Dell XPS15 9500 REVIEW – MacBook qualities for a Windows PC?

10/10

Summary

Dell XPS15 9500 Review – MacBook qualities for a Windows PC?

Finally, a Windows laptop with MacBook-style attributes. But does it really compare? PAT PILCHER thinks so.

$4698.99

Dell’s new XPS15

Ever since the first shiny MacBook launched, Windows PC makers have seen it as the design to emulate. This includes Dell with the new XPS15 9500. While their XPS range of notebook PCs have been hugely popular, the big question is whether Windows has finally got a MacBook equivalent on its hands.

Competing with Apple aside, the XPS15 9500 is a versatile wee beastie. It packs more grunt than a piggery and can even do a bit of gaming, thanks to discrete Nvidia graphics.

 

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Performance is one thing, but if you’re aiming for the Windows equivalent of the MacBook, then design really matters. In this regard, the XPS 15 scores well. Put simply, it is a gorgeous-looking piece of hardware. From top to bottom, it reeks of a premium-level design. Be it the soft and comfy backlit keyboard through to its eye-catching carbon fibre and alloy finish, it’s a stylish and polished laptop that feels really solid.

Dell’s new XPS15

One of the first things I noticed when powering it up was its screen, which does a great job of showing off the XPS15 to full effect. Thanks to thin bezels, the screen seems larger than its 15-inch corner-to-corner size. It sports a resolution of 3840 x 2400 pixels and is as bright as it is vivid. Like Microsoft’s Surface Book, it uses a 16:10 aspect ratio. For cranking out documents, it works well and is fine for a sly bit of Netflix or gaming (more on this later).

On the connectivity front, the XPS 15 has you well covered. There are two Thunderbolt 3 ports, a USB-C port, SD card reader and microphone/headphone combo socket. I would have liked to have seen an Ethernet port too, but alas. Dell also chose to integrate a fingerprint sensor into the power button, which handily means you can turn the XPS15 on and sign in with a single move.

The review unit came with an Intel Comet Lake i7-10750H CPU along with 16GB of DDR4 RAM. Depending on your budget, it can be had with a 10th gen i9, 64GB of RAM and a 1TB SSD.

Dell’s new XPS15

Intel’s 10th gen silicon deserves special mention. Not only does it clock in at a blazing 5.3GHZ, but its 8 cores gain hyperthreading too, which for content creation apps, makes a noticeable difference. It’s also equipped with ‘Turbo Boost Max Technology 3.0’. Catchy branding aside, it works out which two cores are the fastest and runs them at higher frequencies without any voltage increases. It’ll also prioritise those cores for lightly threaded workloads such as gaming.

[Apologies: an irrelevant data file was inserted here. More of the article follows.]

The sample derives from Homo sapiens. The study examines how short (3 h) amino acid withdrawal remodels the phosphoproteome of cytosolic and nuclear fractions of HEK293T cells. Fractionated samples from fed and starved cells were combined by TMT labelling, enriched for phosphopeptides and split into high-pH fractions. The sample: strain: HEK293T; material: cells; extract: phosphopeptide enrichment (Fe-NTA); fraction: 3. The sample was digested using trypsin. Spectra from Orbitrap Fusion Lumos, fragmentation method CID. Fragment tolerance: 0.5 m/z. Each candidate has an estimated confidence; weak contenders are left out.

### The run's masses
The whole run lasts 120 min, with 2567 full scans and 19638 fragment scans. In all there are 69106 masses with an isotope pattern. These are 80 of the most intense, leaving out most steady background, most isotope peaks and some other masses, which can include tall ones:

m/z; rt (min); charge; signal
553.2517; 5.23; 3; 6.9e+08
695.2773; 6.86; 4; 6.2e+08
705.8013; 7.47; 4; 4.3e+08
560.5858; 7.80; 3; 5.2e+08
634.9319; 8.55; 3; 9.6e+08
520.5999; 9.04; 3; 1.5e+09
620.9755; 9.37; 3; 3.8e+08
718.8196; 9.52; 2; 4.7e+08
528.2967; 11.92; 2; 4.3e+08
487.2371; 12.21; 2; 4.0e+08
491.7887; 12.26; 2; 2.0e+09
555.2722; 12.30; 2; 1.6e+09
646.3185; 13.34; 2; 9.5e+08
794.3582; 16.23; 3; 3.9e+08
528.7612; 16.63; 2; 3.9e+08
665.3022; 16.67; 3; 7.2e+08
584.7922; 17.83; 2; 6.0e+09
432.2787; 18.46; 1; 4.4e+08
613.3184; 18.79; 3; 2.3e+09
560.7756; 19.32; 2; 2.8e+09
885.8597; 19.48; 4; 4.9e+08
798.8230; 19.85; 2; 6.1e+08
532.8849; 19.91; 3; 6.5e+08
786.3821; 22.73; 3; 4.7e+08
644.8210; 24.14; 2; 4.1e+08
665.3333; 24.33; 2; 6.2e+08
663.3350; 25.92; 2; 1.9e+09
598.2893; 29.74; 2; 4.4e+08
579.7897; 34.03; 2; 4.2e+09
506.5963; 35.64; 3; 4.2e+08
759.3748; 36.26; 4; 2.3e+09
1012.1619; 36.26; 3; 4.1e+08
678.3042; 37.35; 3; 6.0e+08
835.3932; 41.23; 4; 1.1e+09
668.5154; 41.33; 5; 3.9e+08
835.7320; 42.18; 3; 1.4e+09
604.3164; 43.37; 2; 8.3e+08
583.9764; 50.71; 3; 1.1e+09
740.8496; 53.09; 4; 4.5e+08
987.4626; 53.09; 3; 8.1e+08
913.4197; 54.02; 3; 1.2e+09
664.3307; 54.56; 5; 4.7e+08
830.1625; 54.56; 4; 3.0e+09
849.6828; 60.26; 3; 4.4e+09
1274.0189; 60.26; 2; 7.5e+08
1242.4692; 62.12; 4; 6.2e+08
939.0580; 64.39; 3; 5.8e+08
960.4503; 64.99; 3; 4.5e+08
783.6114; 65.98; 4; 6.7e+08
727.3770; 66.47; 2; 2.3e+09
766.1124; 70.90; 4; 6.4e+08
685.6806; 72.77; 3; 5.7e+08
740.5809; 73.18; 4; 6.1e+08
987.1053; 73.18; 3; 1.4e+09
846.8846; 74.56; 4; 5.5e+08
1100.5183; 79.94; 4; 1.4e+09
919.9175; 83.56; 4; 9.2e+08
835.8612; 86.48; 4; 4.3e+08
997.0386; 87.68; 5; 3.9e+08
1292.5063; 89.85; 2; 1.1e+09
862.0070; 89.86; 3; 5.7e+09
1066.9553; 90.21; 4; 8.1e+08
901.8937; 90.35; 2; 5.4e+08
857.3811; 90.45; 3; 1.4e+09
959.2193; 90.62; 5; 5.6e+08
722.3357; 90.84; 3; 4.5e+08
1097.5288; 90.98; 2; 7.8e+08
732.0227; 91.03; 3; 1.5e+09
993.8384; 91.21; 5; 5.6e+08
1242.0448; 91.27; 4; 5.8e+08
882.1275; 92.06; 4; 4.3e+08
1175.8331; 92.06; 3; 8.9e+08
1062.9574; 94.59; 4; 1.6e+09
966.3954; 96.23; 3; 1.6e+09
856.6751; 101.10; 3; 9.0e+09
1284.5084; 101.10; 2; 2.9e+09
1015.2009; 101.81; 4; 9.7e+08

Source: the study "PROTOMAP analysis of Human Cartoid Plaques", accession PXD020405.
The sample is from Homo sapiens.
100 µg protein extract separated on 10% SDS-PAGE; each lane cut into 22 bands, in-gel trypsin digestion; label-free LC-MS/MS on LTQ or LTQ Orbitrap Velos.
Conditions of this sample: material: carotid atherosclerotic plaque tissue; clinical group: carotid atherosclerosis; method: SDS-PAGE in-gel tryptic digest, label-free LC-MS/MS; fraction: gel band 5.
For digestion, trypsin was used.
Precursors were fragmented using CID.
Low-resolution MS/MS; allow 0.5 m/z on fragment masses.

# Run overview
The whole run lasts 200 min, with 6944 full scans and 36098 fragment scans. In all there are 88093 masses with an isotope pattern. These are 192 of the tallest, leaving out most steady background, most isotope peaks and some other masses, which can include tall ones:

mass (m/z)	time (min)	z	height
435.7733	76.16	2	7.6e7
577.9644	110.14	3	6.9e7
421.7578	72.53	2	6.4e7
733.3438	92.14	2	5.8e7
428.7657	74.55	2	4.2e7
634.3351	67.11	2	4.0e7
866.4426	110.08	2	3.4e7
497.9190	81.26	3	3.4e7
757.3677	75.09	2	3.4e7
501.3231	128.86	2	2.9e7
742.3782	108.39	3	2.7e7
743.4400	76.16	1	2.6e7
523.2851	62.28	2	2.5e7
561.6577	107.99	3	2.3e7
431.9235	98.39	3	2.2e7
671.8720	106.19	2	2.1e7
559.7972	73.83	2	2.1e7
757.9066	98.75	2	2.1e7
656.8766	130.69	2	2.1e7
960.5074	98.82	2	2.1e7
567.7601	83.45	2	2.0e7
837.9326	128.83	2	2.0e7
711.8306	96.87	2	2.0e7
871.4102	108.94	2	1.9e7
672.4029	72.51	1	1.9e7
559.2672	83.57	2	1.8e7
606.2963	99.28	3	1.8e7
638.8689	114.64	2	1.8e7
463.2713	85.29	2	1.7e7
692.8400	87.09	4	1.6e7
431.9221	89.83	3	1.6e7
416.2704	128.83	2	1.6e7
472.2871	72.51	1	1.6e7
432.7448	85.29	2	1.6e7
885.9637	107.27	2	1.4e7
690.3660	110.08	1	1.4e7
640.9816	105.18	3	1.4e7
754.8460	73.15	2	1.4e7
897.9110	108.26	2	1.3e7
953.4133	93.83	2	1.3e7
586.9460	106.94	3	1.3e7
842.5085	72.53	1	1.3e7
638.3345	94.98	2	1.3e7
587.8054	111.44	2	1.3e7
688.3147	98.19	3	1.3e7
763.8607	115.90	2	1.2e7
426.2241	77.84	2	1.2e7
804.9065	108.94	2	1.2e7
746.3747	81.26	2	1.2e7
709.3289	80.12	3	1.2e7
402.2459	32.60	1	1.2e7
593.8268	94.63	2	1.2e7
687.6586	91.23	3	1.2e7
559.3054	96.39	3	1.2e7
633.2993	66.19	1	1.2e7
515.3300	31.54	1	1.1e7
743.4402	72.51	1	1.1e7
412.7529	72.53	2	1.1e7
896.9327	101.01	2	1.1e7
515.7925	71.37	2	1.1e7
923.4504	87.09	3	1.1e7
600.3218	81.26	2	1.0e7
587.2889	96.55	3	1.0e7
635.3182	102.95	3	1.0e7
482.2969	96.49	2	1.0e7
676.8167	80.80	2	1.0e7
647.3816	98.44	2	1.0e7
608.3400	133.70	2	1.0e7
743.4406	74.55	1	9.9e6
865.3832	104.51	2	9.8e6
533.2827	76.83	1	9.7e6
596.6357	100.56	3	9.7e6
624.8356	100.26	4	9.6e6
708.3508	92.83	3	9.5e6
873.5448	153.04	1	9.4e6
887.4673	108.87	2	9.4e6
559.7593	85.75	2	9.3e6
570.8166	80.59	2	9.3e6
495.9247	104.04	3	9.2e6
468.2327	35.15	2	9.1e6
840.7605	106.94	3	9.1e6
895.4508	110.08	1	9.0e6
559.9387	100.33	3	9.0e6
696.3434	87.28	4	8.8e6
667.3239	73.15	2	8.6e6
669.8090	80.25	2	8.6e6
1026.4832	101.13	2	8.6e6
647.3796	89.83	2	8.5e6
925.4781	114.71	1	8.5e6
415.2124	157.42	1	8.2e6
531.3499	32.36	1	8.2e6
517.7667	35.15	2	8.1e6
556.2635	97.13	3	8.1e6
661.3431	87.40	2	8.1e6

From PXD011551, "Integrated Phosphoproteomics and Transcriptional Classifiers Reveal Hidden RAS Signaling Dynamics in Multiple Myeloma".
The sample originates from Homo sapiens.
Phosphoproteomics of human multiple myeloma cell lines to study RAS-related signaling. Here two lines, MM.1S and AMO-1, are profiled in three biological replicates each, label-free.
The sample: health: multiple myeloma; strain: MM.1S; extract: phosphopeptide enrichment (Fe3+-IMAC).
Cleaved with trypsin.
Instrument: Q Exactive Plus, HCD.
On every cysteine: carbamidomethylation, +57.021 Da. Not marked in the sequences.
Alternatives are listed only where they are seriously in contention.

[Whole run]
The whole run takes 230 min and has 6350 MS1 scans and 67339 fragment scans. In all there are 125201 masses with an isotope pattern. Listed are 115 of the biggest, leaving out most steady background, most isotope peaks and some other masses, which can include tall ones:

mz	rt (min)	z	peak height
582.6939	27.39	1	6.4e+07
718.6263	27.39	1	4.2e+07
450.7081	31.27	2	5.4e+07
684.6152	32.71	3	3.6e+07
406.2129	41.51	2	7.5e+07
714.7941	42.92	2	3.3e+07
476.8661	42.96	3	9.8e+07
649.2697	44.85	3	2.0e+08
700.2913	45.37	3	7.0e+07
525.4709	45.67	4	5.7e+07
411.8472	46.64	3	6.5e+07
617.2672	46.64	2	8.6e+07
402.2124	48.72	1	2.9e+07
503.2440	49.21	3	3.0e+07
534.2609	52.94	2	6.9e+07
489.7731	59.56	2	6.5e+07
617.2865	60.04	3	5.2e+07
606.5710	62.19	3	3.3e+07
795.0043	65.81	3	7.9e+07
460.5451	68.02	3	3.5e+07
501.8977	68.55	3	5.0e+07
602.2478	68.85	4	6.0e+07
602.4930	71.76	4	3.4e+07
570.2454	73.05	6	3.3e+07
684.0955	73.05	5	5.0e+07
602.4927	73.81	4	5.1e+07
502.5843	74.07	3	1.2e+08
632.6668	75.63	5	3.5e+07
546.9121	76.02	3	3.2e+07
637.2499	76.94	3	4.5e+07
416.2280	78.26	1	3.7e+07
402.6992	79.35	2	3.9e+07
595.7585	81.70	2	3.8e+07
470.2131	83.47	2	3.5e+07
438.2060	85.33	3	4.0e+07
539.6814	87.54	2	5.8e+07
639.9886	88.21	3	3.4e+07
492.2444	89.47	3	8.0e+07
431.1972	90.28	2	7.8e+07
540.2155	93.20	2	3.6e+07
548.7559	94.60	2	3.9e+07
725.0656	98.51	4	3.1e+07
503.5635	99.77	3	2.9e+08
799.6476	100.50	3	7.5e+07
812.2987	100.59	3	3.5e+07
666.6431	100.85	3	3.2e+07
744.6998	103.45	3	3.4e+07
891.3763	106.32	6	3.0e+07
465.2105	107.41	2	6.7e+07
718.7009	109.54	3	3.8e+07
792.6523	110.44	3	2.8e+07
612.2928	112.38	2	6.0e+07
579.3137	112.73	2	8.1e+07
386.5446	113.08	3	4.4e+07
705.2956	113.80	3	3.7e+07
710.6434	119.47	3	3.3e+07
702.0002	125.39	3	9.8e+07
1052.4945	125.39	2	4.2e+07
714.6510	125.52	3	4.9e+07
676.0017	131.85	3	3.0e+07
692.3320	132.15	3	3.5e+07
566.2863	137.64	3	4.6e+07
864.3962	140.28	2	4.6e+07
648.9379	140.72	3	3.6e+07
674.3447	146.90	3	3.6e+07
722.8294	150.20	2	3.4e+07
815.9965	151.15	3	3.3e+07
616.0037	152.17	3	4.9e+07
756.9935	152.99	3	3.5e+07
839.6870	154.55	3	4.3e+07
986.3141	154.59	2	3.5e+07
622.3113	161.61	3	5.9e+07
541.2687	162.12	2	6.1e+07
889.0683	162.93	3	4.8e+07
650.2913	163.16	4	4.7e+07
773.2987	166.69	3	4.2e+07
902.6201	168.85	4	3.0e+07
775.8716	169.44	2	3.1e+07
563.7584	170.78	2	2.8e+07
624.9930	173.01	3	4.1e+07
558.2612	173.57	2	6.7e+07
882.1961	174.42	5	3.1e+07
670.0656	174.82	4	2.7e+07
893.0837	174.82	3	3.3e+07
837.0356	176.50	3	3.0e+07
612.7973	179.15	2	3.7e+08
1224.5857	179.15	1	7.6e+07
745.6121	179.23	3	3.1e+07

Thanks to the addition of Comet Lake silicon, the XPS15 could chew through workloads and come back asking for more. Adding to all things performance-related is the addition of an Nvidia GeForce GTX 1650 Ti. While it won’t run demanding games at their highest settings, it did make for smooth gaming on the go.

All told, the XPS15 strikes a good balance between performance and portability. Not only is it thin, light and quiet, but it also runs like a cut cat, not showing a single hint of sluggishness during the time I spent with it. It kept up with everything I threw at it from Photoshop to games and productivity apps while barely breaking a sweat.

The inner workings of Dell’s new XPS15

Another pleasant surprise was its speakers. While most laptop speakers’ output is reminiscent of mice dancing on a revving chainsaw when cranked up, the XPS15’s speakers produced surprisingly rich and clear audio that didn’t distort at louder volumes.

Great design, solid performance and a decent spec, however, all count for nought if the battery life sucks balls. Thankfully, the addition of 10th gen Intel silicon saw its battery lasting a full day away from a wall socket after a mix of streaming video, productivity apps and some light gaming. Your mileage is likely to vary. However, the review unit had a UHD display which was more demanding of battery resources than a lower resolution screen.

The XPS15 is positioned as a high-end Windows 10 laptop sporting premium specs. This is reflected in its $4698.99 sticker price, which is comparable to a similarly specced MacBook Pro. You do get a lot for your money, and if Windows 10 is your jam, the XPS15 is one of the best 15-inch laptop options currently available.

Dell’s new XPS15

It ticks a lot of boxes. The display is stunning, its design and build are excellent, while its spec makes it a pleasure to use. Sure, it costs, but you are getting a MacBook level of design, speed, and slickness with Windows. Based on this, the XPS15 9500 is the 15-inch Windows laptop to beat, and that’s why it earns our coveted 10 out of 10 badge.

www.dell.com

 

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